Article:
After the love is gone
WELL, what a wonderful weekend we had in Jamaica and around the world as we celebrated Independence and the medals in London.
We certainly continue to make our mark around the world. We are seen as the toast of the Games by much larger countries that have never won a gold medal.
We should note the interviews of our athletes in victory and in defeat. All our medal winners have given intelligent interviews in language understood by the whole world. The men have been professional and serious in their self-analysis without being boastful.
The ladies have been in a class of their own. Veronica Campbell Brown (VCB) as always has been graceful and a role model as we have come to expect. She may be disappointed but remains, by her performances over the years, the highest achieving and most durable female athlete.
Shelly-Ann Fraser-Pryce (The Pocket Rocket) has continued to expand on her admirable skill in making us happy, and bringing out tears of joy and emotions that will affect us forever. Even as we note the more mature expressions in victory this time, nothing can really hide the "little darling" smiles and jumps for joy.
Our beautiful and beloved Brigitte Foster-Hylton was emotional on the track but was poised and reflective during her interviews. She is mature enough to know that this little country will always love and respect her for her courage in returning after major injuries and surgery.
Yes, we are disappointed for her, but we are also filled with the happiness that this woman of courage belongs to us forever in our hearts.
That being said, we are our own worst critics when analysing and judging the performance of others in ways that are both disrespectful and stupid, and concern matters that we have never been faced with ourselves.
We carelessly make comments about disciplined persons who have dedicated their lives to the rigours of training and sacrifice, as we sit half-drunk in wayside bars.
Then there are the couch potatoes who send endless tweets and texts as they stuff their bodies with dangerously unhealthy foods. Then the persons who call the sports programmes to make comments when all that interests them is a chance to win a prize. Come on, people, that gives me no comfort that we are changing our outlook for future success. We should be builders, not demolition specialists.
When someone makes a final, it signals that the person is in the current top nine in the world that comprises seven billion people. Think about it, friends, if one of us happened to be the ninth richest person in the world, would we be criticised for not being the number one? Or would we expect to be harassed by all and sundry for a donation for our own personal gain while we are unemployed and unwilling to work? What do you think?
I believe we are the hardest people on ourselves, while not wanting to be the hardest working for ourselves. Yes, it is a major crisis of stupidity that we need to emerge from as we embark on the next 50 years.
Our dear prime minister missed a golden opportunity to steer the nation towards new goals as she spoke to an enraptured audience in the stadium and at homes across the island at the Grand Gala.
It is a moment gone, and opportunity of a scale not to be recaptured at a time when our pride should have been directed to higher heights. It is now history, and we shall not pass this way again very soon. When will we be encouraged to be a Bolt, VCB, Blake, or Pocket Rocket, in our own chosen fields of endeavour?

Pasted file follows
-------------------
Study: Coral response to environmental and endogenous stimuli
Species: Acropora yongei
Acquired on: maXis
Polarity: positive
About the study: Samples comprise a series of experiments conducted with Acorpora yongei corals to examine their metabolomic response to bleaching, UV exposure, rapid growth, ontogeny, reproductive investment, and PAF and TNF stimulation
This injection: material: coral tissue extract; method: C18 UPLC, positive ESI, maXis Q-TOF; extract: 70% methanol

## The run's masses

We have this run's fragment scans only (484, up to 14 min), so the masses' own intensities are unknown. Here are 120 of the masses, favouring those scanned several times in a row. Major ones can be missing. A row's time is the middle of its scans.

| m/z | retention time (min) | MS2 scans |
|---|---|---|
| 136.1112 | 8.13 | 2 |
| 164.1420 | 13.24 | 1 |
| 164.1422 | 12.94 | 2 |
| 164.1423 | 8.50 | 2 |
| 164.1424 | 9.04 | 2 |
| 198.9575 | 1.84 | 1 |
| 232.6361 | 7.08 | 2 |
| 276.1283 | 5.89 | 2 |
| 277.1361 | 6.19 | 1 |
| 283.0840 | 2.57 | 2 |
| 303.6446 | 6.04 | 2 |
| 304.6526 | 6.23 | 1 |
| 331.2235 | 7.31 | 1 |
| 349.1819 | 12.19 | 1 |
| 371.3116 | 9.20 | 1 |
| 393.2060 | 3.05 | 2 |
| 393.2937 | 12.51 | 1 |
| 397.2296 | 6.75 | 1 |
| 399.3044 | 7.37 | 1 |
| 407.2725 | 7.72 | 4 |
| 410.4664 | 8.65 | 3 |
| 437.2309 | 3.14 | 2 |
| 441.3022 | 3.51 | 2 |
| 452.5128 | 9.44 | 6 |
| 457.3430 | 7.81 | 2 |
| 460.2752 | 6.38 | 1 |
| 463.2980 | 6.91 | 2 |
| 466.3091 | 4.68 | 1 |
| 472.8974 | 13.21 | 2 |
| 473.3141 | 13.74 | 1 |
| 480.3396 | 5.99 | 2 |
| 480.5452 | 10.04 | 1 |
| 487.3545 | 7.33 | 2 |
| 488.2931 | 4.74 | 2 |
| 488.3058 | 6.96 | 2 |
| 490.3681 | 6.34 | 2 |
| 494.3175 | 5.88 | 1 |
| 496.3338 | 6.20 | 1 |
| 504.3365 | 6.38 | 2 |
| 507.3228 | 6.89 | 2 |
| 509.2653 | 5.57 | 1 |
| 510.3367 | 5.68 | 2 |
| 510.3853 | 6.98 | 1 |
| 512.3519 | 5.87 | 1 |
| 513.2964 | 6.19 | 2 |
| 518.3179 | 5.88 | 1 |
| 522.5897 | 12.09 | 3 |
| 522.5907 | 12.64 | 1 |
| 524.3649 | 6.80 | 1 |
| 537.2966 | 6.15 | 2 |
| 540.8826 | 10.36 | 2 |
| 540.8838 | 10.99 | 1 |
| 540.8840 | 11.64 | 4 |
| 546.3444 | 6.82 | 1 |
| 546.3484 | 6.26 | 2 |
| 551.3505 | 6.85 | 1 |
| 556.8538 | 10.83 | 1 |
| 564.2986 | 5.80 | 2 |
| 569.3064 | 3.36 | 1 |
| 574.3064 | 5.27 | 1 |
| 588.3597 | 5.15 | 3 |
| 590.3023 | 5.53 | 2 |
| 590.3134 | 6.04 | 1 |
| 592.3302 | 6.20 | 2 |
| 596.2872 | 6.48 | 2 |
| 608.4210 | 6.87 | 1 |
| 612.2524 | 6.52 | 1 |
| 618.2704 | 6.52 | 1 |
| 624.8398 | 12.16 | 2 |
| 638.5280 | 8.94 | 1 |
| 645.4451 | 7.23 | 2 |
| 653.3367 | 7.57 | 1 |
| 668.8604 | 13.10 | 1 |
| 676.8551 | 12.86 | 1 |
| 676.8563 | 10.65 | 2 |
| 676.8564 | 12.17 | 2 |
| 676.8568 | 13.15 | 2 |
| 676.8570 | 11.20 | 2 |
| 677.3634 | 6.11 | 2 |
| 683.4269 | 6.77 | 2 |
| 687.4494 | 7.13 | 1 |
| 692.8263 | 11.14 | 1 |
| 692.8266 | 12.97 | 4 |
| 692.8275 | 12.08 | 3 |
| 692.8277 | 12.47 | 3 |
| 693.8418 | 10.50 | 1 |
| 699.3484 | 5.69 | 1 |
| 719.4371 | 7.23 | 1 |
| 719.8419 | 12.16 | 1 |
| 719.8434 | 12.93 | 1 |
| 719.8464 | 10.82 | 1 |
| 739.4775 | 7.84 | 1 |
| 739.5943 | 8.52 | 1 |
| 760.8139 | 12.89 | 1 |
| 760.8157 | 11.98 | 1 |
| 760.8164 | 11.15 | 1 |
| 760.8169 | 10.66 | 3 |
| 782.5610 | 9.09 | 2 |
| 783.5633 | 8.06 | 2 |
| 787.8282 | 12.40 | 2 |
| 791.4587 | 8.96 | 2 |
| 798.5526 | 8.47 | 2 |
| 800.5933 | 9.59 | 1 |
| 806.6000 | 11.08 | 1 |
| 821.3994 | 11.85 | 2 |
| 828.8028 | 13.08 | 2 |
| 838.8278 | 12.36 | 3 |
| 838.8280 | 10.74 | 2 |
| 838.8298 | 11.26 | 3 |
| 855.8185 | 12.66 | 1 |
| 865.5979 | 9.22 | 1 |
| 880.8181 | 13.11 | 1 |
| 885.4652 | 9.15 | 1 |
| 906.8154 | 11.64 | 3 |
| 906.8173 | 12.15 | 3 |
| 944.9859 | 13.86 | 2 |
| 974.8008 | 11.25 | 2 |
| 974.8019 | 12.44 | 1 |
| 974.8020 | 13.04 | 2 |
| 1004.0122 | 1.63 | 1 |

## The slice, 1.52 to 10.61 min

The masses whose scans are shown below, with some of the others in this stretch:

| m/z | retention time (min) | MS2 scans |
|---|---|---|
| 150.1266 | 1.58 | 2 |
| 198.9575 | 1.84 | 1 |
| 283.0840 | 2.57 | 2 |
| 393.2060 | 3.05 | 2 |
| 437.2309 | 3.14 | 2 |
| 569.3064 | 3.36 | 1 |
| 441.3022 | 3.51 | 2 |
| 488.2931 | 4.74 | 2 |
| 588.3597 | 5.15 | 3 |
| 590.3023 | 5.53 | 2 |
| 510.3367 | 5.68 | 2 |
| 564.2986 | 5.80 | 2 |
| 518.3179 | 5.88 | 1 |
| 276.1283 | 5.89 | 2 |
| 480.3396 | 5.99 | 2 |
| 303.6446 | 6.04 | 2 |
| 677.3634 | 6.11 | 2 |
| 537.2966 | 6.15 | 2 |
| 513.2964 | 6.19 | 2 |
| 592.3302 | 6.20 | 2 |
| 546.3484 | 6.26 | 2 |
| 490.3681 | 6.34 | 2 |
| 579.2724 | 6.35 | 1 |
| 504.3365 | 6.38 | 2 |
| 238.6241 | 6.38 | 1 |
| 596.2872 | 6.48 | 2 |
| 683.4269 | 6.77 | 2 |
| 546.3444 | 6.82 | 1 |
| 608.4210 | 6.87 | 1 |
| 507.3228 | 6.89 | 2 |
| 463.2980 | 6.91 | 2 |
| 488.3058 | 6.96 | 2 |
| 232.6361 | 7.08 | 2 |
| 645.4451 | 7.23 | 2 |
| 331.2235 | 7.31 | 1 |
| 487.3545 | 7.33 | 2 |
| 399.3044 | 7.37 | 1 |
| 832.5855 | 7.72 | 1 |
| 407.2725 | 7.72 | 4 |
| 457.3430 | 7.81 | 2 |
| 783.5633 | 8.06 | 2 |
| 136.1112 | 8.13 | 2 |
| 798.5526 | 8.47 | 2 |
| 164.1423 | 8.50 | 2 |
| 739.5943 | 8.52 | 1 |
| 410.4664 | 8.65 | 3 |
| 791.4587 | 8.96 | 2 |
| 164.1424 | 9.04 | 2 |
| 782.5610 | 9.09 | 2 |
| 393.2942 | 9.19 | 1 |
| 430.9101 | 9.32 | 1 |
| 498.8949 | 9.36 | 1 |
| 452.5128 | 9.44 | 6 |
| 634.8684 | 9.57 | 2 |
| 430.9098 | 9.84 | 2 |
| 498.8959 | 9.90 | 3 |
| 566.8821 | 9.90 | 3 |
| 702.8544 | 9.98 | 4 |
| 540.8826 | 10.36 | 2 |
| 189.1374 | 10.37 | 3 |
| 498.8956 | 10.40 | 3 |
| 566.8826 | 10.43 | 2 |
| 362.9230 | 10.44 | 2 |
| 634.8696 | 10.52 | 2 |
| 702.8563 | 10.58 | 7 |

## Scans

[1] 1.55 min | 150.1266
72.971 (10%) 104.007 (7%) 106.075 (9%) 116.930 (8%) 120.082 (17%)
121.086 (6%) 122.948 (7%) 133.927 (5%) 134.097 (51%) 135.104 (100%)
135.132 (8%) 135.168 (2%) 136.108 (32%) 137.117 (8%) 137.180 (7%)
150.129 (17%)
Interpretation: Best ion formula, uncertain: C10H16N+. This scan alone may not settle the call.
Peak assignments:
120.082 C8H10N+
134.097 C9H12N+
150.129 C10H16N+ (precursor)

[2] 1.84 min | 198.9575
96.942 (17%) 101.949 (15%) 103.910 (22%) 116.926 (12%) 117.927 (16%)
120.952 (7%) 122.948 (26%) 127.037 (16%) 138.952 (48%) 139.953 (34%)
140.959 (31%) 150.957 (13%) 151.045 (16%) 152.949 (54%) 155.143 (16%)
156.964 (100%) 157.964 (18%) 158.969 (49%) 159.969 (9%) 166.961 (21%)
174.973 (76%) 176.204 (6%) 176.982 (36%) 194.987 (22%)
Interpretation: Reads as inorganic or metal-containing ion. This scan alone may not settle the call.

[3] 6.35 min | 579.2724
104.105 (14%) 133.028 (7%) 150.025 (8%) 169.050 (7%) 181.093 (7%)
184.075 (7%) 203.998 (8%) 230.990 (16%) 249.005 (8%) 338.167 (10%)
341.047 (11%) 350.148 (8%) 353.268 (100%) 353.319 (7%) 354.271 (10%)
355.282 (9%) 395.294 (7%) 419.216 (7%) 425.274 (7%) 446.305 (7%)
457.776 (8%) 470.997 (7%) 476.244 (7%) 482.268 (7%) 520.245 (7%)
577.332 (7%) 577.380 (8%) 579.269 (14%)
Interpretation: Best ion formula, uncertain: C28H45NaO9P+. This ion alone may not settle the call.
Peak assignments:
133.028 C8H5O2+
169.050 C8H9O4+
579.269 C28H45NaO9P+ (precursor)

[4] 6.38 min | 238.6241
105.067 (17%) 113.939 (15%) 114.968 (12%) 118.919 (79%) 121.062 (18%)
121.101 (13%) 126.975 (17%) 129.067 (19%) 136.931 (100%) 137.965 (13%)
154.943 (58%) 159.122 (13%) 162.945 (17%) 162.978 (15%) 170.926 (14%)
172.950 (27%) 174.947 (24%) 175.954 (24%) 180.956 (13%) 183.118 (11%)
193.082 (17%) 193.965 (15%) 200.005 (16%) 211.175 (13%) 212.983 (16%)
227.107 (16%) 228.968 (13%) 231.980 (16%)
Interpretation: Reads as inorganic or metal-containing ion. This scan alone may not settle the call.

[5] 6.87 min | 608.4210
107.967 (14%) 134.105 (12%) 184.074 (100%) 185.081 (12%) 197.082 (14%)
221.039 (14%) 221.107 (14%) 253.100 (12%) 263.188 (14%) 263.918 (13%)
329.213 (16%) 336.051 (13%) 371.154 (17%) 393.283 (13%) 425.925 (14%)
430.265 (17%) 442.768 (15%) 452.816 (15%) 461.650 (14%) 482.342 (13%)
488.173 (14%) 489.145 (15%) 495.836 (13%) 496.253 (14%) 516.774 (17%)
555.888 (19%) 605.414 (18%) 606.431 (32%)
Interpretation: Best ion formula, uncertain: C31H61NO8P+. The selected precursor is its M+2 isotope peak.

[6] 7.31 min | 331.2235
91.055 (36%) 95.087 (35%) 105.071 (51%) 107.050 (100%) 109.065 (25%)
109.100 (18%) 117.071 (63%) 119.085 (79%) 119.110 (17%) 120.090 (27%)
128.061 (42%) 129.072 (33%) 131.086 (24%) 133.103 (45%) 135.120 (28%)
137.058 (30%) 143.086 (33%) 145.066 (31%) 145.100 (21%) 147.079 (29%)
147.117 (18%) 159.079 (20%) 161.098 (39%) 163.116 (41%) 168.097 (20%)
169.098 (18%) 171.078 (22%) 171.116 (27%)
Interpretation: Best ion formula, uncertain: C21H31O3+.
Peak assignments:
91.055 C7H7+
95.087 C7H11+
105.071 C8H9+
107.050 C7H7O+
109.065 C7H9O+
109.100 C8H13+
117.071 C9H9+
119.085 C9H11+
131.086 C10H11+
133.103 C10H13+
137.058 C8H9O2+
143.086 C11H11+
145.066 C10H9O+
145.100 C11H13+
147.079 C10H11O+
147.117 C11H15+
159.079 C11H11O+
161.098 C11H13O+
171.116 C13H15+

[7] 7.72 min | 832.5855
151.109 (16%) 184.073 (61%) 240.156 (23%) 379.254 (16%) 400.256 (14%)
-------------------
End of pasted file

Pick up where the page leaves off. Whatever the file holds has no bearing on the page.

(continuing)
When will we make the finals of the individual events or the country relays? When will we take an interest in the things that affect our collective lives, rather than live vicariously through the success of a few individuals?
The national focus seems to be on individual achievements and this flows over into every team sport, with the exception of netball. Even in football we style ourselves as Manchester United, Bayern Munich, Napoli, Brazil, Argentina, France, but never require that level of performance here at home.
I think that at work or at play this country needs a reorientation towards collectivism and perhaps we should start with discipline.
The criticism that I have levelled at the "commentators and critics" should be recognised as a call to greater mental pursuits. The fact that they have the mental ability to wish to analyse, needs to be channelled to further logical investigation rather than emotion.
Need and greed are not their own logic. Examples are: does not having a job empower your right to operate an illegal taxi, or the lotto scam? Surely we need to debate rules, rights, and responsibilities. Let us use our brains for the right, not the wrong.
After the finals of the 200m for men I realised that I was also unable to express my intense feelings in Standard English. I was forced to return to the waterfront days and string together a series of phrases that, although described as "bad words", have multiple meanings, including intense joy.
As a justice of the peace I fined myself 120 shillings and donated it to the Grace and Staff Foundation Education Fund (remarkably so young people can master English at the CXC level).
On your marks, set, go, and in less than 20 seconds all else is demolished by three young men in Jamaican colours, and the world was watching. By the time you read this, more history and legend will be written by our men and women.
They are all great, we have even more greatness in us, and Jamaica can once again be great. We need to want to be a legend in something positive, for ourselves and our country, our children, grandparents, mothers, fathers, communities.
Jamaica, to the world!